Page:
Which brings me to point number three. Honor could be any gender. She isn’t’ written as a girl, who happens to be a space ship Captain that does brave things… for a girl. She’s a person, who does things. Gender, in so far as it doesn’t impact on her romantic or sexual experiences, doesn’t come into play at all.
And finally, on that topic, there is no romance in this book.
Allow me to repeat that because I don’t think you caught the significance:
This is a book, about a female protagonist who DOESN’T HAVE A ROMANCE IN THE ENTIRE BOOK.
Why is this a big thing for me? I really hope this paragraph is completely unnecessary but just in case let me spell it out. A story about a woman does not have to have a romance included. But you wouldn’t think that was the case if you examine every book, comic and movie with a female protagonist. There’s always the token romance. Because we can’t tell everything about her character until we see her interact with a romantic interest (*cough*usually a man*cough*). She, the character, is presented as unfinished without the audience or reader knowing how she is in bed. I’m not going on the barricades for women’s rights here. I’m pointing out that trite, cookie-cutter romances that are there BECAUSE the protag is female, are really boring. They do nothing for the story. They do nothing for the reader/audience.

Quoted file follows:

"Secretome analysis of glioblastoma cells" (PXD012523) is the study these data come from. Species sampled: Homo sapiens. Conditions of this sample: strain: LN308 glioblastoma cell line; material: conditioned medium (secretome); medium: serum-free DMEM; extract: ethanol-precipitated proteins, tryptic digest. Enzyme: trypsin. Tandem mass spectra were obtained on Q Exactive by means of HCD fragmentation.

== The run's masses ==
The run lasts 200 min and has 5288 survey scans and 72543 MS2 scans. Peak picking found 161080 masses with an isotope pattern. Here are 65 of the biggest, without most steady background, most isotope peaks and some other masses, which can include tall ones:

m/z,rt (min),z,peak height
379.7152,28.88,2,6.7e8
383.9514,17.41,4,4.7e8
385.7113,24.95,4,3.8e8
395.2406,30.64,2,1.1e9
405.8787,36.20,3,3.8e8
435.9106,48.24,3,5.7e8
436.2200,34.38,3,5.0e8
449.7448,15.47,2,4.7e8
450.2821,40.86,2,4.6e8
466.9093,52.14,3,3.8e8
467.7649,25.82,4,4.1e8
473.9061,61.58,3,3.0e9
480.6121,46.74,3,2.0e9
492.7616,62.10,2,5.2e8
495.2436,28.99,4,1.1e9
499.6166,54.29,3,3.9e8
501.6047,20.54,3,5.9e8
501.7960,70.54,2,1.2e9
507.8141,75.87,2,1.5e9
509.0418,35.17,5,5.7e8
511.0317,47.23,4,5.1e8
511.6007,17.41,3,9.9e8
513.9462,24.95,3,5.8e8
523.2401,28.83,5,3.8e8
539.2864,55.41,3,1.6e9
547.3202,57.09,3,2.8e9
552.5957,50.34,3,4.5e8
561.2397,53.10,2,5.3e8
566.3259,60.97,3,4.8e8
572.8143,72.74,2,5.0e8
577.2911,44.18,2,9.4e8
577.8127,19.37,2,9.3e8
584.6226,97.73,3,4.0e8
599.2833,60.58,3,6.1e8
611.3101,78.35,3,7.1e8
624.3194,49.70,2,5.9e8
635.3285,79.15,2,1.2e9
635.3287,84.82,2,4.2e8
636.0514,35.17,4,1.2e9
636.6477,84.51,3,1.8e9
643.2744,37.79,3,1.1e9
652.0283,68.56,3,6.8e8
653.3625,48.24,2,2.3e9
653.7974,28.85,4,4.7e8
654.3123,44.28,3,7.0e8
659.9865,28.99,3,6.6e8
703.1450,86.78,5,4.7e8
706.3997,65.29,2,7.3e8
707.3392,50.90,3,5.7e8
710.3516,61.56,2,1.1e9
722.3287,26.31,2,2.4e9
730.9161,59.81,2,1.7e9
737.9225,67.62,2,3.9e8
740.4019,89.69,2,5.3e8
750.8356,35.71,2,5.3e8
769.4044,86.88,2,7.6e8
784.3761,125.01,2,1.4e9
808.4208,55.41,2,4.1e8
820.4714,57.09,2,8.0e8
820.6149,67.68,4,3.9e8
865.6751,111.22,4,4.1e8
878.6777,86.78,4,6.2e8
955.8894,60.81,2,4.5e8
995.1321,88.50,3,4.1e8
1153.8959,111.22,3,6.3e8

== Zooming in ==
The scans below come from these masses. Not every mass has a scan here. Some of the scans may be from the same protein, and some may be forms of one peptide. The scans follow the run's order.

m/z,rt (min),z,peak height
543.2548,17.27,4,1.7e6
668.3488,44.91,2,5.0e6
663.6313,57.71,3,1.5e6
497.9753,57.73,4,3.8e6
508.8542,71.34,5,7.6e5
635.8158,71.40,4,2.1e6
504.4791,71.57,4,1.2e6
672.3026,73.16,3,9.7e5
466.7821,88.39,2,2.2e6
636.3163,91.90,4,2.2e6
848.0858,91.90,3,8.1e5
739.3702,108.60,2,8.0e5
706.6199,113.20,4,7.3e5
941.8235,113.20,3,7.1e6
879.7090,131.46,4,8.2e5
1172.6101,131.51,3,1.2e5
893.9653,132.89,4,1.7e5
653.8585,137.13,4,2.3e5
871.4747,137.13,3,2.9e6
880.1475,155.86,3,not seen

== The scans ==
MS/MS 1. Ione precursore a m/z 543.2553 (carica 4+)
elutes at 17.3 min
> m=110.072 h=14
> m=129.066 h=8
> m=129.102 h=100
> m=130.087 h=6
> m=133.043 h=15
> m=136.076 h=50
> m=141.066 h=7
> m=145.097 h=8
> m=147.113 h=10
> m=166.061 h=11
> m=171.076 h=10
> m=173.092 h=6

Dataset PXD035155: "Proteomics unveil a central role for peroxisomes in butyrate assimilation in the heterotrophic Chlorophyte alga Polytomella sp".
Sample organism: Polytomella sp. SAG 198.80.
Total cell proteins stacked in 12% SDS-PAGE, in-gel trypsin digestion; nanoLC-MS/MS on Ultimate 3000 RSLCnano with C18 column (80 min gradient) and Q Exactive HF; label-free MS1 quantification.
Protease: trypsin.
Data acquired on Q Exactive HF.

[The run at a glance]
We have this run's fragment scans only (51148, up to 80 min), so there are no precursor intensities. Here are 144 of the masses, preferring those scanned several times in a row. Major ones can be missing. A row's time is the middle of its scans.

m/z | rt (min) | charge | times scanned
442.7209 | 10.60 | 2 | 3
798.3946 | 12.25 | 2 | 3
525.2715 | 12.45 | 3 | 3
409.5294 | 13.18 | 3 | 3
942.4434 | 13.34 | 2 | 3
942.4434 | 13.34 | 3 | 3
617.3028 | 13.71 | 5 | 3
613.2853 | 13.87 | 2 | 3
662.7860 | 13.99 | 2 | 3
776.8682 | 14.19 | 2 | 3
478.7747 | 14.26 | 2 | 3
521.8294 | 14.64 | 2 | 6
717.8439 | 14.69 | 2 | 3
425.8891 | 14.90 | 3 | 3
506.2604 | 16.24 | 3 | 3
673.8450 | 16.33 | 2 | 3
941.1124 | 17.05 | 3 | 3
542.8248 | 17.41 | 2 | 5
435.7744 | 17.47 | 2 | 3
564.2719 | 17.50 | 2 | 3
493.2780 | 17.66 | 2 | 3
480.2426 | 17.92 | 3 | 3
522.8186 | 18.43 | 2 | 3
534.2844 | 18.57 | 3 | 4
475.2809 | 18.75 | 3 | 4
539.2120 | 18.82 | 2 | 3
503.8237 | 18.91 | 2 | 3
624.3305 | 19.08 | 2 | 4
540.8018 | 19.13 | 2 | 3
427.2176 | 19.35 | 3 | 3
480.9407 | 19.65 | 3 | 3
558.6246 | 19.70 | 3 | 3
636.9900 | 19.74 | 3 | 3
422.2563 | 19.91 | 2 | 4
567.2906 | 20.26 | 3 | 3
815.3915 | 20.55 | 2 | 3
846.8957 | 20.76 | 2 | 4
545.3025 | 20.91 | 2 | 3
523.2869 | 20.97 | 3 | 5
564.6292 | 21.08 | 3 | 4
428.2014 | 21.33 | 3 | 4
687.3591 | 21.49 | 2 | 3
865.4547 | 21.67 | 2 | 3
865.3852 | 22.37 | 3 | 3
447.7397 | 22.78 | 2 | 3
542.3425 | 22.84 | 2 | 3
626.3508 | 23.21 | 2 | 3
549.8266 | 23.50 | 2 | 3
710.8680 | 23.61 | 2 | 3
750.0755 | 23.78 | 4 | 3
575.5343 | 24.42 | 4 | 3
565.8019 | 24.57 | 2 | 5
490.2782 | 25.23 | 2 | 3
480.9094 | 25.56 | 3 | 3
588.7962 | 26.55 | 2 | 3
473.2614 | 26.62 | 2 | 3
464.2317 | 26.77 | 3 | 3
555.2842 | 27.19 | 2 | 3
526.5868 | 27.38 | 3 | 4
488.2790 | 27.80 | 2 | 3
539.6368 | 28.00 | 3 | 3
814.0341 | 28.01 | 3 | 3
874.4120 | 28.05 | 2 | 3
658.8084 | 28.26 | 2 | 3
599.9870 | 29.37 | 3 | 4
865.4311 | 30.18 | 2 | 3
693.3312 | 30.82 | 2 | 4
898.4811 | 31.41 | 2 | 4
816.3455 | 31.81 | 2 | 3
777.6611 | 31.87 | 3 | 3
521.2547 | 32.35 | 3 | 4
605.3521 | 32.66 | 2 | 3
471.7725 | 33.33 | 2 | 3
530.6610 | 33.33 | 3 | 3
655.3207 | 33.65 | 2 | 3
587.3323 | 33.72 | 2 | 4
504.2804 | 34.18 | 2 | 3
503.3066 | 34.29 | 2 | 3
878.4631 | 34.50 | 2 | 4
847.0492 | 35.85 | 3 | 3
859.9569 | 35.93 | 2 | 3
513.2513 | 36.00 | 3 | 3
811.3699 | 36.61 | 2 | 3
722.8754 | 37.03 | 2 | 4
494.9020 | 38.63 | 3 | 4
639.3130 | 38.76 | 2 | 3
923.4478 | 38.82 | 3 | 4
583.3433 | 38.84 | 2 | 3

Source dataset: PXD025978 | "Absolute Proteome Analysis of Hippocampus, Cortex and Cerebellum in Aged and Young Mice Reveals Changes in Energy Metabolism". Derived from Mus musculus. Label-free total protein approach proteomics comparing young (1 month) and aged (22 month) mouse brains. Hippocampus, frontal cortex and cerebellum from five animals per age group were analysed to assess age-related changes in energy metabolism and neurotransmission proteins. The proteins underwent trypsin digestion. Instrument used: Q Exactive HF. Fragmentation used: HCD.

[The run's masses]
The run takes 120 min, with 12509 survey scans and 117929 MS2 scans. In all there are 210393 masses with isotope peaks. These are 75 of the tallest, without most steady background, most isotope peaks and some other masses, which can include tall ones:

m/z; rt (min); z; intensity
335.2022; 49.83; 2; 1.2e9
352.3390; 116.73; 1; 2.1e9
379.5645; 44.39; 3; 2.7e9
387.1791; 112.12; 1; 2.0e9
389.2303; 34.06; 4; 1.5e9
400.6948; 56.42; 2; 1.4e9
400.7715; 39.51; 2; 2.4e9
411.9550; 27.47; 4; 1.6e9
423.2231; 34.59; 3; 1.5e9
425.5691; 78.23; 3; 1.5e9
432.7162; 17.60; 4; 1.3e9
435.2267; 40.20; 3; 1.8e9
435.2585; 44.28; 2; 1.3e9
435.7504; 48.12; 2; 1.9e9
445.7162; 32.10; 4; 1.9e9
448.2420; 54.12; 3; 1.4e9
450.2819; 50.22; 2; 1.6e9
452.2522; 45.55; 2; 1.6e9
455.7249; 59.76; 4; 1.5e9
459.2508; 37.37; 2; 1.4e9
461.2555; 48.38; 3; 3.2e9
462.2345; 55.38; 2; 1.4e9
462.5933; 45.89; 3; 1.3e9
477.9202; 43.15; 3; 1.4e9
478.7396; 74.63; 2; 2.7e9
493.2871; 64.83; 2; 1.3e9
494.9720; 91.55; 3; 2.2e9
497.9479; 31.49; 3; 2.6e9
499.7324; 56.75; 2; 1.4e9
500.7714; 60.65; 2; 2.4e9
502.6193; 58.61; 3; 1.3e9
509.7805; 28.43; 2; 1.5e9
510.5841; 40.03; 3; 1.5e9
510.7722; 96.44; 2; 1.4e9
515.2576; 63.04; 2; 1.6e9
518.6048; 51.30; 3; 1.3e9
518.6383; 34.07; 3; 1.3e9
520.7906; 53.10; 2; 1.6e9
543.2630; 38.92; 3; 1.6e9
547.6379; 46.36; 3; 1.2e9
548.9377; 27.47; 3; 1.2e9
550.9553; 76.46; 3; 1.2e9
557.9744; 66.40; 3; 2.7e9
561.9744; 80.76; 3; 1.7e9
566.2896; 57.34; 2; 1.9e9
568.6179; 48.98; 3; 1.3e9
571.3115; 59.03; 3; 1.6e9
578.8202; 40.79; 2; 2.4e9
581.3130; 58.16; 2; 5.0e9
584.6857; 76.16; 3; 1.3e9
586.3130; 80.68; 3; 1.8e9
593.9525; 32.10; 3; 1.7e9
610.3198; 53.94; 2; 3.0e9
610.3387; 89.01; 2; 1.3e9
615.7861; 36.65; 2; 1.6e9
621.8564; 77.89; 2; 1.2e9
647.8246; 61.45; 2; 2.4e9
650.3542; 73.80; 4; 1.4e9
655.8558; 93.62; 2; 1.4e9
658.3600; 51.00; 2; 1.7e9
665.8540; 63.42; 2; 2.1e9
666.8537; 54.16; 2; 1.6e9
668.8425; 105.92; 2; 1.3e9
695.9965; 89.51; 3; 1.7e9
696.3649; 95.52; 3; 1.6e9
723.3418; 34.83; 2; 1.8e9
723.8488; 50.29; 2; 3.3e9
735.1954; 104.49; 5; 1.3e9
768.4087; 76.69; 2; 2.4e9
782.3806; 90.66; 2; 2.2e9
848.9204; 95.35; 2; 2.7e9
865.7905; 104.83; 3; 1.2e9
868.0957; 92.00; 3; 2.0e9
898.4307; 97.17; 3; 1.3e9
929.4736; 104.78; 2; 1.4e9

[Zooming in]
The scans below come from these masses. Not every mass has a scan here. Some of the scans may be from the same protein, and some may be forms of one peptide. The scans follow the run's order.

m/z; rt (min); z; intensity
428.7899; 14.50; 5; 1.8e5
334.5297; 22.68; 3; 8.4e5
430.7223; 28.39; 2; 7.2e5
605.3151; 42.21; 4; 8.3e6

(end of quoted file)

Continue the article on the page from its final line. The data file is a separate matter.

So in short, this book sticks to the plot!
On Basilisk Station takes place in the distant future of humanity where we have colonized several solar systems. In this case out on the fringes of humanity’s reach where Manticore, a plucky little three planet nation is stubbornly forging its own way through interstellar politics.
A small ship, turned into a boondoggle by military politics and “exiled” in disgrace to the worst assignment in the navy, finds itself with the unenviable task of having a captain who expects its crew to do the impossible. To police a system and a junction too big for one ship to cover, effectively demanding of them to be several places at once.
To make matters worse, nobody among the deadbeats usually assigned to the picket has lifted that chore in the ten years since the political view of the system’s importance changed. And Manticore’s enemies know that.
What they don’t know is that this time, the Manticoran Navy has put a real navy officer in charge of Basilisk. One with the willingness to pull the trigger on the war everybody is dreading if the circumstances merit it.
You can legitimately download this book for free from the publisher, Baen Book’s website here: David Weber: On Basilisk Station.